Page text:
In a scene right out of every stoner’s dream, free weed literally fell from the sky in Israel on September 3. Israel's second most populous city, Tel Aviv, saw a high flying drone drop hundreds of packets of cannabis in the town centre on a busy Thursday afternoon. Reports say that this stunt, bound to have made some people very happy, was part of a movement to get cannabis legalised in the country.
Green Drone, a pro-legalisation group of Israel, was likely the major force behind this shower of drugs. They declared on their Telegram that they were going to be “handing out free cannabis from the sky” before the act. “It’s time, my dear brothers,” they had put out. “Is it a bird? Is it a plane? No, it’s the green drone, handing out free cannabis from the sky. Enjoy my beloved brothers, this is your pilot brother, making sure we all get some free love.”
The baggies fluttered down near Rabin Square, a popular site for street protests and political rallies. And their stunt achieved what it sought, as it attracted dozens of people. Folks ran into the street traffic to collect all the free stuff that was raining down upon them, causing the streets to go into a frenzy.
The police said they suspected the packets were filled with “a dangerous drug” and provided photos of what appeared to be cannabis. The two people suspected of operating the drone were also arrested.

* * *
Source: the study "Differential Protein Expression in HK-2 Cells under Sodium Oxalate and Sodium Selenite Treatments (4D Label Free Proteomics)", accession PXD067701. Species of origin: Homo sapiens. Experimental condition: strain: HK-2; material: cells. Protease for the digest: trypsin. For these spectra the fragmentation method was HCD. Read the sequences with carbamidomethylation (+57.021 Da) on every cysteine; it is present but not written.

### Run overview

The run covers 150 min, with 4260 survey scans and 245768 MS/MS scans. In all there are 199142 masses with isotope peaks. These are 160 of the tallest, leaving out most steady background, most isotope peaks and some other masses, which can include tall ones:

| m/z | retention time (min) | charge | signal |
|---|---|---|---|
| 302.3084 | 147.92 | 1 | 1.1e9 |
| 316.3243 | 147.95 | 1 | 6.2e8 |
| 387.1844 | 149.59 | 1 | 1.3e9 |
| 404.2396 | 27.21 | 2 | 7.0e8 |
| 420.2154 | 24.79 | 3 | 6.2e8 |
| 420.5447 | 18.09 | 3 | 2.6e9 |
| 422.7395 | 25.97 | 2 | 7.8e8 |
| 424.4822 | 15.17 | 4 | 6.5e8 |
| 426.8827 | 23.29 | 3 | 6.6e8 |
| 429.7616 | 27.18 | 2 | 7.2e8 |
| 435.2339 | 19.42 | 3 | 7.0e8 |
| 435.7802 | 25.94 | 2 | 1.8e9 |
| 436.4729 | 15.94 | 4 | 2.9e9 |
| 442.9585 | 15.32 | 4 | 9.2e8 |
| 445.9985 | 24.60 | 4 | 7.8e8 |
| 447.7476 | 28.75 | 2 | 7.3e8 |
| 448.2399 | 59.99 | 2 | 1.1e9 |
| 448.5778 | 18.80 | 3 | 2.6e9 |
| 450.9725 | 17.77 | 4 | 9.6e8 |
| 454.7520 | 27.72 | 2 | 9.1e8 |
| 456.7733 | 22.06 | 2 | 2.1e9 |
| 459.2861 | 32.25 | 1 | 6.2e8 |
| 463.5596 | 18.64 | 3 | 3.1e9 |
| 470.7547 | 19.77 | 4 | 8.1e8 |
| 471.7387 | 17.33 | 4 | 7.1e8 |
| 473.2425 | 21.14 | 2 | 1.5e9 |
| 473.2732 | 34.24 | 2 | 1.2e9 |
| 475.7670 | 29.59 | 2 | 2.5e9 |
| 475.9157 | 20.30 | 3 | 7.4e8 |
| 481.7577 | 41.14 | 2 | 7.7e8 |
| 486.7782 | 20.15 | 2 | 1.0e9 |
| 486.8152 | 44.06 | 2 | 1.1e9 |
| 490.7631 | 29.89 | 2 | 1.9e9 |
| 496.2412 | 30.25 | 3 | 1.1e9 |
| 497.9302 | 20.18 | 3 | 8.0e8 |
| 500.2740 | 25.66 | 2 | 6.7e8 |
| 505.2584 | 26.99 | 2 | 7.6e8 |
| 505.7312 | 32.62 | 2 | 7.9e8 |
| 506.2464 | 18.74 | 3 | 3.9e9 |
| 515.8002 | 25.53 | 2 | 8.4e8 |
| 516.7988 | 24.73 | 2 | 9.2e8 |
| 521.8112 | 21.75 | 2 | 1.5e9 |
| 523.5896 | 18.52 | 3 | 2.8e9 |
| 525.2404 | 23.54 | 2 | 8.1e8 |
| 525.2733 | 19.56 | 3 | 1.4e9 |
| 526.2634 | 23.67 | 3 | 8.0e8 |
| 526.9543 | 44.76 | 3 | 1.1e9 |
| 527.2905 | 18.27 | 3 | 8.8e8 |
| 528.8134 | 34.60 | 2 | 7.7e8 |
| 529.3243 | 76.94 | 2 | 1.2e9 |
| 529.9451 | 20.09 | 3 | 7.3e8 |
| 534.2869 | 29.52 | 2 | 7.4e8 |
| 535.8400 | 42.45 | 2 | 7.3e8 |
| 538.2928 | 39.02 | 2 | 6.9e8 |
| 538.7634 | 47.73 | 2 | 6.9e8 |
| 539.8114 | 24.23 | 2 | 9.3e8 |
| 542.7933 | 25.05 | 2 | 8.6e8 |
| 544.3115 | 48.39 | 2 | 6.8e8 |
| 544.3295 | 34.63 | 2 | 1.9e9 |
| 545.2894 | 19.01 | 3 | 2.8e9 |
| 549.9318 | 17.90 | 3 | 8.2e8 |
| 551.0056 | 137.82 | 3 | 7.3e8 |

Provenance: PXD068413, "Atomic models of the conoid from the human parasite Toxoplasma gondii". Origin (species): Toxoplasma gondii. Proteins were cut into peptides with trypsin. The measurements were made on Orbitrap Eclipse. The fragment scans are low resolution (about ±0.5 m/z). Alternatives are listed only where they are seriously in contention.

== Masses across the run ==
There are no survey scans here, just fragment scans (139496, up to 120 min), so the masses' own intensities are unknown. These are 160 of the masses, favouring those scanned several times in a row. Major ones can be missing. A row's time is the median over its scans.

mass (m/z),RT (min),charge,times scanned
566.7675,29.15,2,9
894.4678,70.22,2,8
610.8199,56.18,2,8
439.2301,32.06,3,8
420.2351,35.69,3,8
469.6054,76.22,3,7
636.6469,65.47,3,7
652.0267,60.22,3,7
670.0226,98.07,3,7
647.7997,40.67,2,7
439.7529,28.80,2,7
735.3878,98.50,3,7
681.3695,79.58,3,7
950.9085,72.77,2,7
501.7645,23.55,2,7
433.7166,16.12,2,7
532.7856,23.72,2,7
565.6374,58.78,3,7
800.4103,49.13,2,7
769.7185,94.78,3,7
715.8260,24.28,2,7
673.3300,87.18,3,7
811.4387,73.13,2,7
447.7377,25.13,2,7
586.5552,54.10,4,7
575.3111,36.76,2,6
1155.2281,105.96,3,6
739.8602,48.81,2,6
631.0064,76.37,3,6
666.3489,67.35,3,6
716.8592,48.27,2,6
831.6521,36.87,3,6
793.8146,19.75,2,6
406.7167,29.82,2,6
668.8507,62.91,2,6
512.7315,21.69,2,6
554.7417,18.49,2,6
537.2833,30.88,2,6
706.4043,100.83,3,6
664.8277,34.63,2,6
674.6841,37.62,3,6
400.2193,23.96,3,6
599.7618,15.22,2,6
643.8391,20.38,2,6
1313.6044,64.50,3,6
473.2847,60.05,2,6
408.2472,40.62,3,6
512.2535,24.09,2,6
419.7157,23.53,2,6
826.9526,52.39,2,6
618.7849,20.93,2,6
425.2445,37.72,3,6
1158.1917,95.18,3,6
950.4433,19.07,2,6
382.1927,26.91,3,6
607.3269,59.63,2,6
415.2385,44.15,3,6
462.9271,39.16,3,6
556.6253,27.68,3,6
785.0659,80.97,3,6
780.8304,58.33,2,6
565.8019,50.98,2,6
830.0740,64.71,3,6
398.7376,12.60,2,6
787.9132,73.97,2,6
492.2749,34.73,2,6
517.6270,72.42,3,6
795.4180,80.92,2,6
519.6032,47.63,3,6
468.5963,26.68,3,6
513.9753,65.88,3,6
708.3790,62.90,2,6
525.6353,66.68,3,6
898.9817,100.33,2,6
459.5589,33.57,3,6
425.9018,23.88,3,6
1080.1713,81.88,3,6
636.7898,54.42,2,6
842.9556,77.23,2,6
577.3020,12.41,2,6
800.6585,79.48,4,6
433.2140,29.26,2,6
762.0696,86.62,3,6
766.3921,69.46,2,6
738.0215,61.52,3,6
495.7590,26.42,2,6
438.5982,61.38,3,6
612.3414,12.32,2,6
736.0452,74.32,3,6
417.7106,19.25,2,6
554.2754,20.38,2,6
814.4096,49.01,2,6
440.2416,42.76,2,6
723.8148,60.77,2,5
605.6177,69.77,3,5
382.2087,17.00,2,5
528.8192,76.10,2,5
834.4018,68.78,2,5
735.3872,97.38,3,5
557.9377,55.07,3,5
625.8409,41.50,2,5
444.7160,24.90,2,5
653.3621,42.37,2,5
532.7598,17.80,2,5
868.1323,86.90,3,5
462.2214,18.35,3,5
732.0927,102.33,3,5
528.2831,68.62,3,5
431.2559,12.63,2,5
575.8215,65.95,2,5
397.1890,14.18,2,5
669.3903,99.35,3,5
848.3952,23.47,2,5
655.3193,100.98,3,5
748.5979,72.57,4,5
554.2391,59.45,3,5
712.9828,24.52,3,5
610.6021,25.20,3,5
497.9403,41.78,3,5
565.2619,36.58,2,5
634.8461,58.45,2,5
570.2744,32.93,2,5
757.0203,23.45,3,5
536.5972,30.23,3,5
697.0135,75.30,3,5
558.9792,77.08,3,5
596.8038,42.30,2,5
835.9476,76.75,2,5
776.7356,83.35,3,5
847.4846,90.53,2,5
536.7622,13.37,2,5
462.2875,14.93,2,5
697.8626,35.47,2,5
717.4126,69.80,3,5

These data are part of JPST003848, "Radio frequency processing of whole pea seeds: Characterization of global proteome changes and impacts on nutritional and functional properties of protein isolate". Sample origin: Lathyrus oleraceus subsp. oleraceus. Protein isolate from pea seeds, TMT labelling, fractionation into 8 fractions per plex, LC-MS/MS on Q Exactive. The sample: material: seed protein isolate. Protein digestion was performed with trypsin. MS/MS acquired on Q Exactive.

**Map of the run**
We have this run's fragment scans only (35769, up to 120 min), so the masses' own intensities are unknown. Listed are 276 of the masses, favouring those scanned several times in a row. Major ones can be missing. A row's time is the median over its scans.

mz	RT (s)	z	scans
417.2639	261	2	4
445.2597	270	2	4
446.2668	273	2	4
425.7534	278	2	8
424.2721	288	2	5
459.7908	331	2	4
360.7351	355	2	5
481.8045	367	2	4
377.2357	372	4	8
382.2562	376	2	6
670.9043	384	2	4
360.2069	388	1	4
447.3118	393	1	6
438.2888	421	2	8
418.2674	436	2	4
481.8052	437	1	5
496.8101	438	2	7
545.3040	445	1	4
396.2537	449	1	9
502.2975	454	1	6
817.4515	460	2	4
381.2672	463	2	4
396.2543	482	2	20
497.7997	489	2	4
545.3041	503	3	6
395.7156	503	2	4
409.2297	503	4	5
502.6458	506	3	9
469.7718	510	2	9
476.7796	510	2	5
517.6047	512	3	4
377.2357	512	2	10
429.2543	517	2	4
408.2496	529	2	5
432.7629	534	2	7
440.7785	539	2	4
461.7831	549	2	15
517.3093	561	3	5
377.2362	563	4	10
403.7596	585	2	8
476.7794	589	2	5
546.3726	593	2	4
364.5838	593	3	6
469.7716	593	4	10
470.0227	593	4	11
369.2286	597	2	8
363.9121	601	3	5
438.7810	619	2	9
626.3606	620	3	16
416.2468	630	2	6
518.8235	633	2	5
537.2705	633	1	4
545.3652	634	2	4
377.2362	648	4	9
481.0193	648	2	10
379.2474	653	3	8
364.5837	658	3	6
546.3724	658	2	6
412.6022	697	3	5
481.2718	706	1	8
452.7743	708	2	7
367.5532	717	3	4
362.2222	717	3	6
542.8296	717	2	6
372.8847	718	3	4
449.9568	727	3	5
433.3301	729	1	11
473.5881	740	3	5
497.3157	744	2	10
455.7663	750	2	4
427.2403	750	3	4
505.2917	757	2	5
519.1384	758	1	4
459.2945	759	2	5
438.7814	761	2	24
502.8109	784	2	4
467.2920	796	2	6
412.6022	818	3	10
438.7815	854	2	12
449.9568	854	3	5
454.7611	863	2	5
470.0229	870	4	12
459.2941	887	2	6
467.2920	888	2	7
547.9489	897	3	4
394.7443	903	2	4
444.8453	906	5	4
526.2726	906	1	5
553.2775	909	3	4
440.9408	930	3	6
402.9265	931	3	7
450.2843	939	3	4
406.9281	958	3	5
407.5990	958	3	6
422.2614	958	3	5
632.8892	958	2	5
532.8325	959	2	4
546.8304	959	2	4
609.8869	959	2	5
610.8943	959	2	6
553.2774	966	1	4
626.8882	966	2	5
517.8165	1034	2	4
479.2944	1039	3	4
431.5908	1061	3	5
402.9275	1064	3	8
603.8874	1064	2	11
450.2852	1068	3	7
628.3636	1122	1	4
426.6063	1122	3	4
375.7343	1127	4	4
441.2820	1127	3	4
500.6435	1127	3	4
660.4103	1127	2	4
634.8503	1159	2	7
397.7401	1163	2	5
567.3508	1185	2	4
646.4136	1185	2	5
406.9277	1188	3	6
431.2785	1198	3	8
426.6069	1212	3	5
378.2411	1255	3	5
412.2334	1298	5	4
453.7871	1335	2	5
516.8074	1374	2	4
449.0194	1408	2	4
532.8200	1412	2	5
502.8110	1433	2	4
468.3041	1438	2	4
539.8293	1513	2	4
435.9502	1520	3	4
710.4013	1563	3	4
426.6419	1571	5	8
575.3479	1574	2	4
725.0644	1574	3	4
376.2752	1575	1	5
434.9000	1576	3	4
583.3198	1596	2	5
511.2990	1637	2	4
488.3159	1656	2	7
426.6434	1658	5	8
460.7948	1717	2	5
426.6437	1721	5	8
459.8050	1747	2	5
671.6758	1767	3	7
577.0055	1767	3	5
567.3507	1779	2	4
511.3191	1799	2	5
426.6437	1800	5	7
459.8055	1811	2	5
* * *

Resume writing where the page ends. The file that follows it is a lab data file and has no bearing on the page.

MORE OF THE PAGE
This isn’t an isolated instance of weed philanthropy or cannabis activism by the group, Green Drone. "We're launching the 'rain of cannabis' project, that will include a weekly delivery to different parts of the country of 1 kilo of cannabis divided into free 2 gram bags," their message stated. They explained that the pandemic "requires thinking outside the box and coming up with new ways of getting cannabis to consumers," an idea that led to their drone deliveries project.
Cannabis is illegal in the country currently, except for limited medical circumstances. A bill to decriminalise cannabis and another to legalise it for adult use were introduced this year, and the legislature voted in favour of advancing both for a preliminary reading.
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